To read David Schoenfield's story in its entirety visit:

Deadball Era Shenanigans 
Ty Cobb and Nap Lajoie keep a safe distance

What is possibly the best batting title race story, goes back to the skullduggery that went down between Ty Cobb and Nap Lajoie in 1910. Otherwise know as...

Going into the final days of the 1910 season, Cobb had an .004 lead on Nap Lajoie for the American League batting title. The prize for the winner of the title was a Chalmers Automobile. Chalmers later became Chrysler. Cobb sat out the final games to preserve his average.

Lajoie needed to have a perfect last few games to beat Cobb. With the Naps in St. Louis to wrap up the season, the Browns' manager, Jack O'Connor, decided to go the extra mile to help Lajoie win the batting title. Why? Because he, and all of baseball, hated Ty Cobb. In order to secure the batting title for Lajoie, Jack O'Conner had his rookie third baseman, Red Corriden, play near the outfield grass so that Nap could lay down bunts all day and beat them out. Lajoie went 8 for 9 bunting in almost every at bat. 

Lajoie's final at-bat resulted in a wild throw to first base, which was scored as an error. After news broke of the scandal, a writer for the St. Louis Post claimed: "All St. Louis is up in arms over the deplorable spectacle, conceived in stupidity and executed in jealousy." The issue was brought to American League president Ban Johnson, who declared all batting averages official, and Cobb the champion (.385069 to .384095). The Chalmers people, however, awarded automobiles to both Cobb and Lajoie. Cobb ultimately won the Chalmers Award in 1911 in his best year, hitting .420.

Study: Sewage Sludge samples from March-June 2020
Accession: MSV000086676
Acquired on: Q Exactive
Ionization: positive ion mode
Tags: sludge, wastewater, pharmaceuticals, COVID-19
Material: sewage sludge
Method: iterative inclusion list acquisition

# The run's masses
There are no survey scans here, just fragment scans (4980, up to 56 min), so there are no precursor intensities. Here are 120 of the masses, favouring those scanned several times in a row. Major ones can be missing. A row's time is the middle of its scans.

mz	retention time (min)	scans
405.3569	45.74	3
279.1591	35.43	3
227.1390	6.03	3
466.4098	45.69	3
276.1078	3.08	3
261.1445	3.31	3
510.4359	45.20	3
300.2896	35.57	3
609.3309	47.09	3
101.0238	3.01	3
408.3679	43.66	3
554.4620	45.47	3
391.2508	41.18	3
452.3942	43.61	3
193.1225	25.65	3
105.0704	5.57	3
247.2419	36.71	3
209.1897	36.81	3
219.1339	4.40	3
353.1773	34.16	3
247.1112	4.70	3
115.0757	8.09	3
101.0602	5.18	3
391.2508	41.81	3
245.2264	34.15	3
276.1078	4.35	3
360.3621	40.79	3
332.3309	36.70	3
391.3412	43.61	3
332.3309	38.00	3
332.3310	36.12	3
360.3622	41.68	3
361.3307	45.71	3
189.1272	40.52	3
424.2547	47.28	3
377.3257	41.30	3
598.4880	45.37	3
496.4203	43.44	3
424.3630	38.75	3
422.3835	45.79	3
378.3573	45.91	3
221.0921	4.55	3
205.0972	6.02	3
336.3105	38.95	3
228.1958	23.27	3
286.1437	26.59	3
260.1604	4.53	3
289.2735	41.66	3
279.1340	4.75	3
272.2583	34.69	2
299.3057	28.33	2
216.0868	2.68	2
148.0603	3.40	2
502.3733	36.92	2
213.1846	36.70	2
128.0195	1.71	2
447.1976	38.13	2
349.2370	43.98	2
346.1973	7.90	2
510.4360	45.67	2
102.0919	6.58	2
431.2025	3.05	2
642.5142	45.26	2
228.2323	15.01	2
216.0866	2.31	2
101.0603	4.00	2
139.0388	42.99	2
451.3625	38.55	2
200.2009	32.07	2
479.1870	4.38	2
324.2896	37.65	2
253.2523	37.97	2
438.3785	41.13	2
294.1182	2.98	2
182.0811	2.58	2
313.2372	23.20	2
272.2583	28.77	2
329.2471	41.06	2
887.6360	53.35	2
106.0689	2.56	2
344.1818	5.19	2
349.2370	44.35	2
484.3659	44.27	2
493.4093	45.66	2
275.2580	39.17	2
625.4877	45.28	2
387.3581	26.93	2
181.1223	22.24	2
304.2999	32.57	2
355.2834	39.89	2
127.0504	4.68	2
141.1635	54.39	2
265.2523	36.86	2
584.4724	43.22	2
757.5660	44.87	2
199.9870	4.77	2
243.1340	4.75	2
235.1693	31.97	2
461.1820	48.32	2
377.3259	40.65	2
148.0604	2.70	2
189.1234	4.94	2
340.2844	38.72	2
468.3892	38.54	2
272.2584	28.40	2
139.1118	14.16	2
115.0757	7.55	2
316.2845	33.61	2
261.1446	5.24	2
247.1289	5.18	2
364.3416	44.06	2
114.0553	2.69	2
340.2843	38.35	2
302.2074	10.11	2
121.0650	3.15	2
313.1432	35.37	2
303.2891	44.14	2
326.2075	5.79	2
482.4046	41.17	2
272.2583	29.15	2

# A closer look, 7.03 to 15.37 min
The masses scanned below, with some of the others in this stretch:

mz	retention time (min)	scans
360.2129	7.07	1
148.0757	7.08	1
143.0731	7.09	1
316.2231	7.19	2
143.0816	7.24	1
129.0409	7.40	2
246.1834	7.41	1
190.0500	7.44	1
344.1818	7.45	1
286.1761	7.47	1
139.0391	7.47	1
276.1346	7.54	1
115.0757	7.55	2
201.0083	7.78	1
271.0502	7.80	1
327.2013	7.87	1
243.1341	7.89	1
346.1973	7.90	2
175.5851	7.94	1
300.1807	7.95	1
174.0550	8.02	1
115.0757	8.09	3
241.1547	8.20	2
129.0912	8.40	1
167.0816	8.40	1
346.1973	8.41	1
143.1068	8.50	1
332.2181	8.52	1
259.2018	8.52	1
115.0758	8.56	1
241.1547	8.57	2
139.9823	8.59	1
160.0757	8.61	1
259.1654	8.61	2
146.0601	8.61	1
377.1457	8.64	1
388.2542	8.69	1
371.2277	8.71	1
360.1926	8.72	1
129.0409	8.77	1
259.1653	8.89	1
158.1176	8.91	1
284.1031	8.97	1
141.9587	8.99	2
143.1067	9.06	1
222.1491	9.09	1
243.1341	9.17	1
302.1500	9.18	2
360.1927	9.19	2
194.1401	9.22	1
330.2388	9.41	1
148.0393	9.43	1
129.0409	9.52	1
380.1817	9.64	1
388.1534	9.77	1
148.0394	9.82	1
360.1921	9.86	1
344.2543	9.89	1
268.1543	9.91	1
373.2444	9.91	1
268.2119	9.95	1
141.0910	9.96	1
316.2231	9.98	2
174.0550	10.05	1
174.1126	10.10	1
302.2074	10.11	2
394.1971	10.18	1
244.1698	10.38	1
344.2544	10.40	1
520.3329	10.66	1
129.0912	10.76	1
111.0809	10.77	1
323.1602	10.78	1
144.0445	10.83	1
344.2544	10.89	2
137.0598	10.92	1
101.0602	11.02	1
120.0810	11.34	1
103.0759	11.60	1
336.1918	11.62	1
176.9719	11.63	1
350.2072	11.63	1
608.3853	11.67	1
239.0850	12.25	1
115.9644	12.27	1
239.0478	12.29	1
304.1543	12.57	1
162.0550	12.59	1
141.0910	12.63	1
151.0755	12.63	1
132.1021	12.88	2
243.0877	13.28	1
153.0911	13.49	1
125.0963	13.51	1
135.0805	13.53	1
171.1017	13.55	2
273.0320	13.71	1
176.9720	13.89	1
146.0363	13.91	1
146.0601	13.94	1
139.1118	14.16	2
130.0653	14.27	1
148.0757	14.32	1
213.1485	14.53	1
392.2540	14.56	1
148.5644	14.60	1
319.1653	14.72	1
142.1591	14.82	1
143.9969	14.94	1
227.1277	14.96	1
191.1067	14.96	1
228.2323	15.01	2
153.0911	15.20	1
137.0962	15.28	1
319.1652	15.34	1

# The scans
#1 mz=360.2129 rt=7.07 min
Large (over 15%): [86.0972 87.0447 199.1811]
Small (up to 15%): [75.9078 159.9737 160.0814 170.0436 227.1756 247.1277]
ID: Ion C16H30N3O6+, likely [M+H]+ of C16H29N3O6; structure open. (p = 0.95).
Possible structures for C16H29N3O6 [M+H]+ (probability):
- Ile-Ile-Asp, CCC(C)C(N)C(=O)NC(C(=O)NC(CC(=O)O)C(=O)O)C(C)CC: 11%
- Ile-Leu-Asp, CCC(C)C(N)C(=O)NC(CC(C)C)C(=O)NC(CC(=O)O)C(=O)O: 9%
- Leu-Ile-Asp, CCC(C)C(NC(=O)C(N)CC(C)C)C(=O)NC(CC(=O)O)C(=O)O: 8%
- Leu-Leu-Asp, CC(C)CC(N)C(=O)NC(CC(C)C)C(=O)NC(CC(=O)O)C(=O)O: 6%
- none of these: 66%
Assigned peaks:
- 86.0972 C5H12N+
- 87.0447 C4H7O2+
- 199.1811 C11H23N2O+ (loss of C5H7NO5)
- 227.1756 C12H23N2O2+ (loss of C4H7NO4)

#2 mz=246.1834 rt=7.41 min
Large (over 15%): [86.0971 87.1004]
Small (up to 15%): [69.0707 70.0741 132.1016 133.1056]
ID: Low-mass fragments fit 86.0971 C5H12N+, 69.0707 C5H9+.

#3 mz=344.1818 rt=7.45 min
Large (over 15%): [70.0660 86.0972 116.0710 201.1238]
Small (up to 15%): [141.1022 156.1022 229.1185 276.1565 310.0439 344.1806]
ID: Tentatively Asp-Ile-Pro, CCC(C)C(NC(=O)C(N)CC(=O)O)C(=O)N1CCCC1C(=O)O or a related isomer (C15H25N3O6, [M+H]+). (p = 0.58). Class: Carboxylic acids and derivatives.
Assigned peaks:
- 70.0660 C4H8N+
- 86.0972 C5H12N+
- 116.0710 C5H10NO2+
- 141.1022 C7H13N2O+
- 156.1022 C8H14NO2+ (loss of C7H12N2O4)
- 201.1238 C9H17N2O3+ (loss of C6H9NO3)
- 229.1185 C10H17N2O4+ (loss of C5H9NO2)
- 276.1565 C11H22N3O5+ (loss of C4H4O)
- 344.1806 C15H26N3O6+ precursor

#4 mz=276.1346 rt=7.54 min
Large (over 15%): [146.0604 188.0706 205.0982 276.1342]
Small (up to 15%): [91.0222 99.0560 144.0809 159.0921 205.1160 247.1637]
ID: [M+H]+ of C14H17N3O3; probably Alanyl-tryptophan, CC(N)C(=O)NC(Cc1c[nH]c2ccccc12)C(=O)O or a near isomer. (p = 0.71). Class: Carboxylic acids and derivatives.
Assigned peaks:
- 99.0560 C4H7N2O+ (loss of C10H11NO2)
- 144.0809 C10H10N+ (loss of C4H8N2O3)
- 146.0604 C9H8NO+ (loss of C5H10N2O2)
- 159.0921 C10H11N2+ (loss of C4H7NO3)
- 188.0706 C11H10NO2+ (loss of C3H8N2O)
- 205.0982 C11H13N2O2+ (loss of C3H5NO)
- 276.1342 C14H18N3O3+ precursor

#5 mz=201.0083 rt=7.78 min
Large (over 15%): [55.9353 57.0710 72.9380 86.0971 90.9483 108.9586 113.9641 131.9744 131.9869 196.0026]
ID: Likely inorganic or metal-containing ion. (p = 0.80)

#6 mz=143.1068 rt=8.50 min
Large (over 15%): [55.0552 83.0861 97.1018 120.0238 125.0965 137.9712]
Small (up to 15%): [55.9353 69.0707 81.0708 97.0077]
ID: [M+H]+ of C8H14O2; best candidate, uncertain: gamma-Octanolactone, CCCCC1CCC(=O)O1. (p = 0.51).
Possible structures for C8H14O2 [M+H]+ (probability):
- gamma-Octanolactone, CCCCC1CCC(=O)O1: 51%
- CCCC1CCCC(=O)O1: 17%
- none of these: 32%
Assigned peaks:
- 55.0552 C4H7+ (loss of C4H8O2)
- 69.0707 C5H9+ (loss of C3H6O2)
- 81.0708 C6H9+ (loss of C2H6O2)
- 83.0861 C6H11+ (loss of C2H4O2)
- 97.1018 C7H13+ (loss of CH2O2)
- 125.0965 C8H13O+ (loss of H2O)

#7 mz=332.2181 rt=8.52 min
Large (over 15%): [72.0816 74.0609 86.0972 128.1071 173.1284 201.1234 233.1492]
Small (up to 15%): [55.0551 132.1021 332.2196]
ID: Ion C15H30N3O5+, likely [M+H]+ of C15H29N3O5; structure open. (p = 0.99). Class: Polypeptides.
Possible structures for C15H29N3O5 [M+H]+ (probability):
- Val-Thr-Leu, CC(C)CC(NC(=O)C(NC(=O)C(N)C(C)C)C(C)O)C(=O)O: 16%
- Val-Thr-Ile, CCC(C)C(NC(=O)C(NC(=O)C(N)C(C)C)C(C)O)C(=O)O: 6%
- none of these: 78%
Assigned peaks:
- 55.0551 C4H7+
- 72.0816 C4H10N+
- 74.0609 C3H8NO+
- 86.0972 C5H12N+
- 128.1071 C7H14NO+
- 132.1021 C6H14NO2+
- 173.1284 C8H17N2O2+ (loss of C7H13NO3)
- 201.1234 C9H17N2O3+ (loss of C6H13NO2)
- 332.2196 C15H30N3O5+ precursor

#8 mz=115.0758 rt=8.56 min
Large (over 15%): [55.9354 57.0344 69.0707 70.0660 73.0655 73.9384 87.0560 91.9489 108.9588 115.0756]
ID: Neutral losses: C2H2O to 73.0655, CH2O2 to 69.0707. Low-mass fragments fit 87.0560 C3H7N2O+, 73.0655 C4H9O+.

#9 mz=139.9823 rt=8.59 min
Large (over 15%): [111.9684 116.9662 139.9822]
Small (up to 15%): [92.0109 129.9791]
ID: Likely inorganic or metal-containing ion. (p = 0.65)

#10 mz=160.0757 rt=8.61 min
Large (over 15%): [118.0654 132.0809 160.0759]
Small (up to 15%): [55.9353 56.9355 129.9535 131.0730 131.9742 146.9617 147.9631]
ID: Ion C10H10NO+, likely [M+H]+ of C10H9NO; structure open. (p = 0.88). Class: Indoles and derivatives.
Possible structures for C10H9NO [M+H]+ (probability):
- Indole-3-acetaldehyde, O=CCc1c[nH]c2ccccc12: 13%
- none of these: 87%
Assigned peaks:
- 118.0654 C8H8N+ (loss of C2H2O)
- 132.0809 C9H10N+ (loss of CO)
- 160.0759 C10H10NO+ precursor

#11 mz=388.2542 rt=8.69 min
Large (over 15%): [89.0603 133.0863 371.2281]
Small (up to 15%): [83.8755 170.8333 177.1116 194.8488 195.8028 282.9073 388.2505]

But that's not all...
In 1978, Pete Palmer discovered a discrepancy in Cobb's career hit total, and the story was broken by The Sporting News in April 1981. Initially recorded at 4,191 (still the total on, researchers say that a Detroit Tigers box score was counted twice in the season-ending calculations. The statisticians gave Cobb an extra 2-for-3. Not only did this credit Cobb with two non-existent hits, it also raised his 1910 batting average from .383 to .385. As Lajoie is credited with a .384 average for the 1910 season, the revised figure would have cost Cobb one of his 12 batting titles and reduced his career average to .366.

So, in all honesty, being outraged about Reyes' actions seems a bit silly now. He is falling in with a long line of players who did the same thing. 

Perhaps the best example to throw at Met hating Yankee fans is this: Thirteen years ago the Yankees removed Bernie Williams from the final game of their season to ensure a batting title over Boston's Mo Vaughn.
Hey Mike Francesa, put that in your vat of butterscotch pudding and smoke it.

Mets 3 - Reds 0
The Last Happy Daycap of 2011
Miguel Batista may not be a Met next year, but today he closed out the season with a 2 hit, complete game shutout. Thanks for stepping up at the end of the season, Miguel. It was nice having you here. You are a pro, and it's refreshing to watch.
Congrats to Mike "The Whitestone Whammer" Baxter who hit his first major league home run today. The 2 run blast landed in the Mets bullpen and it put the Mets up 3-0, and that's how it would stand.
Mets Blob wants to thank all of you Blobbers for being a part of the Blob's rookie season. It's been a fantastic ride, and we look forward to what 2012 will hold for the NY Mets and  Mets Blob. 

Mets Blob will be playing winter Blob in the Dominican Republic, so look for off season posts. Mets Blob will also be filling the off season void with reposts from the 2011 season. Enjoy the baseball postseason and thank you all for making 2011 the Blobbiest ever!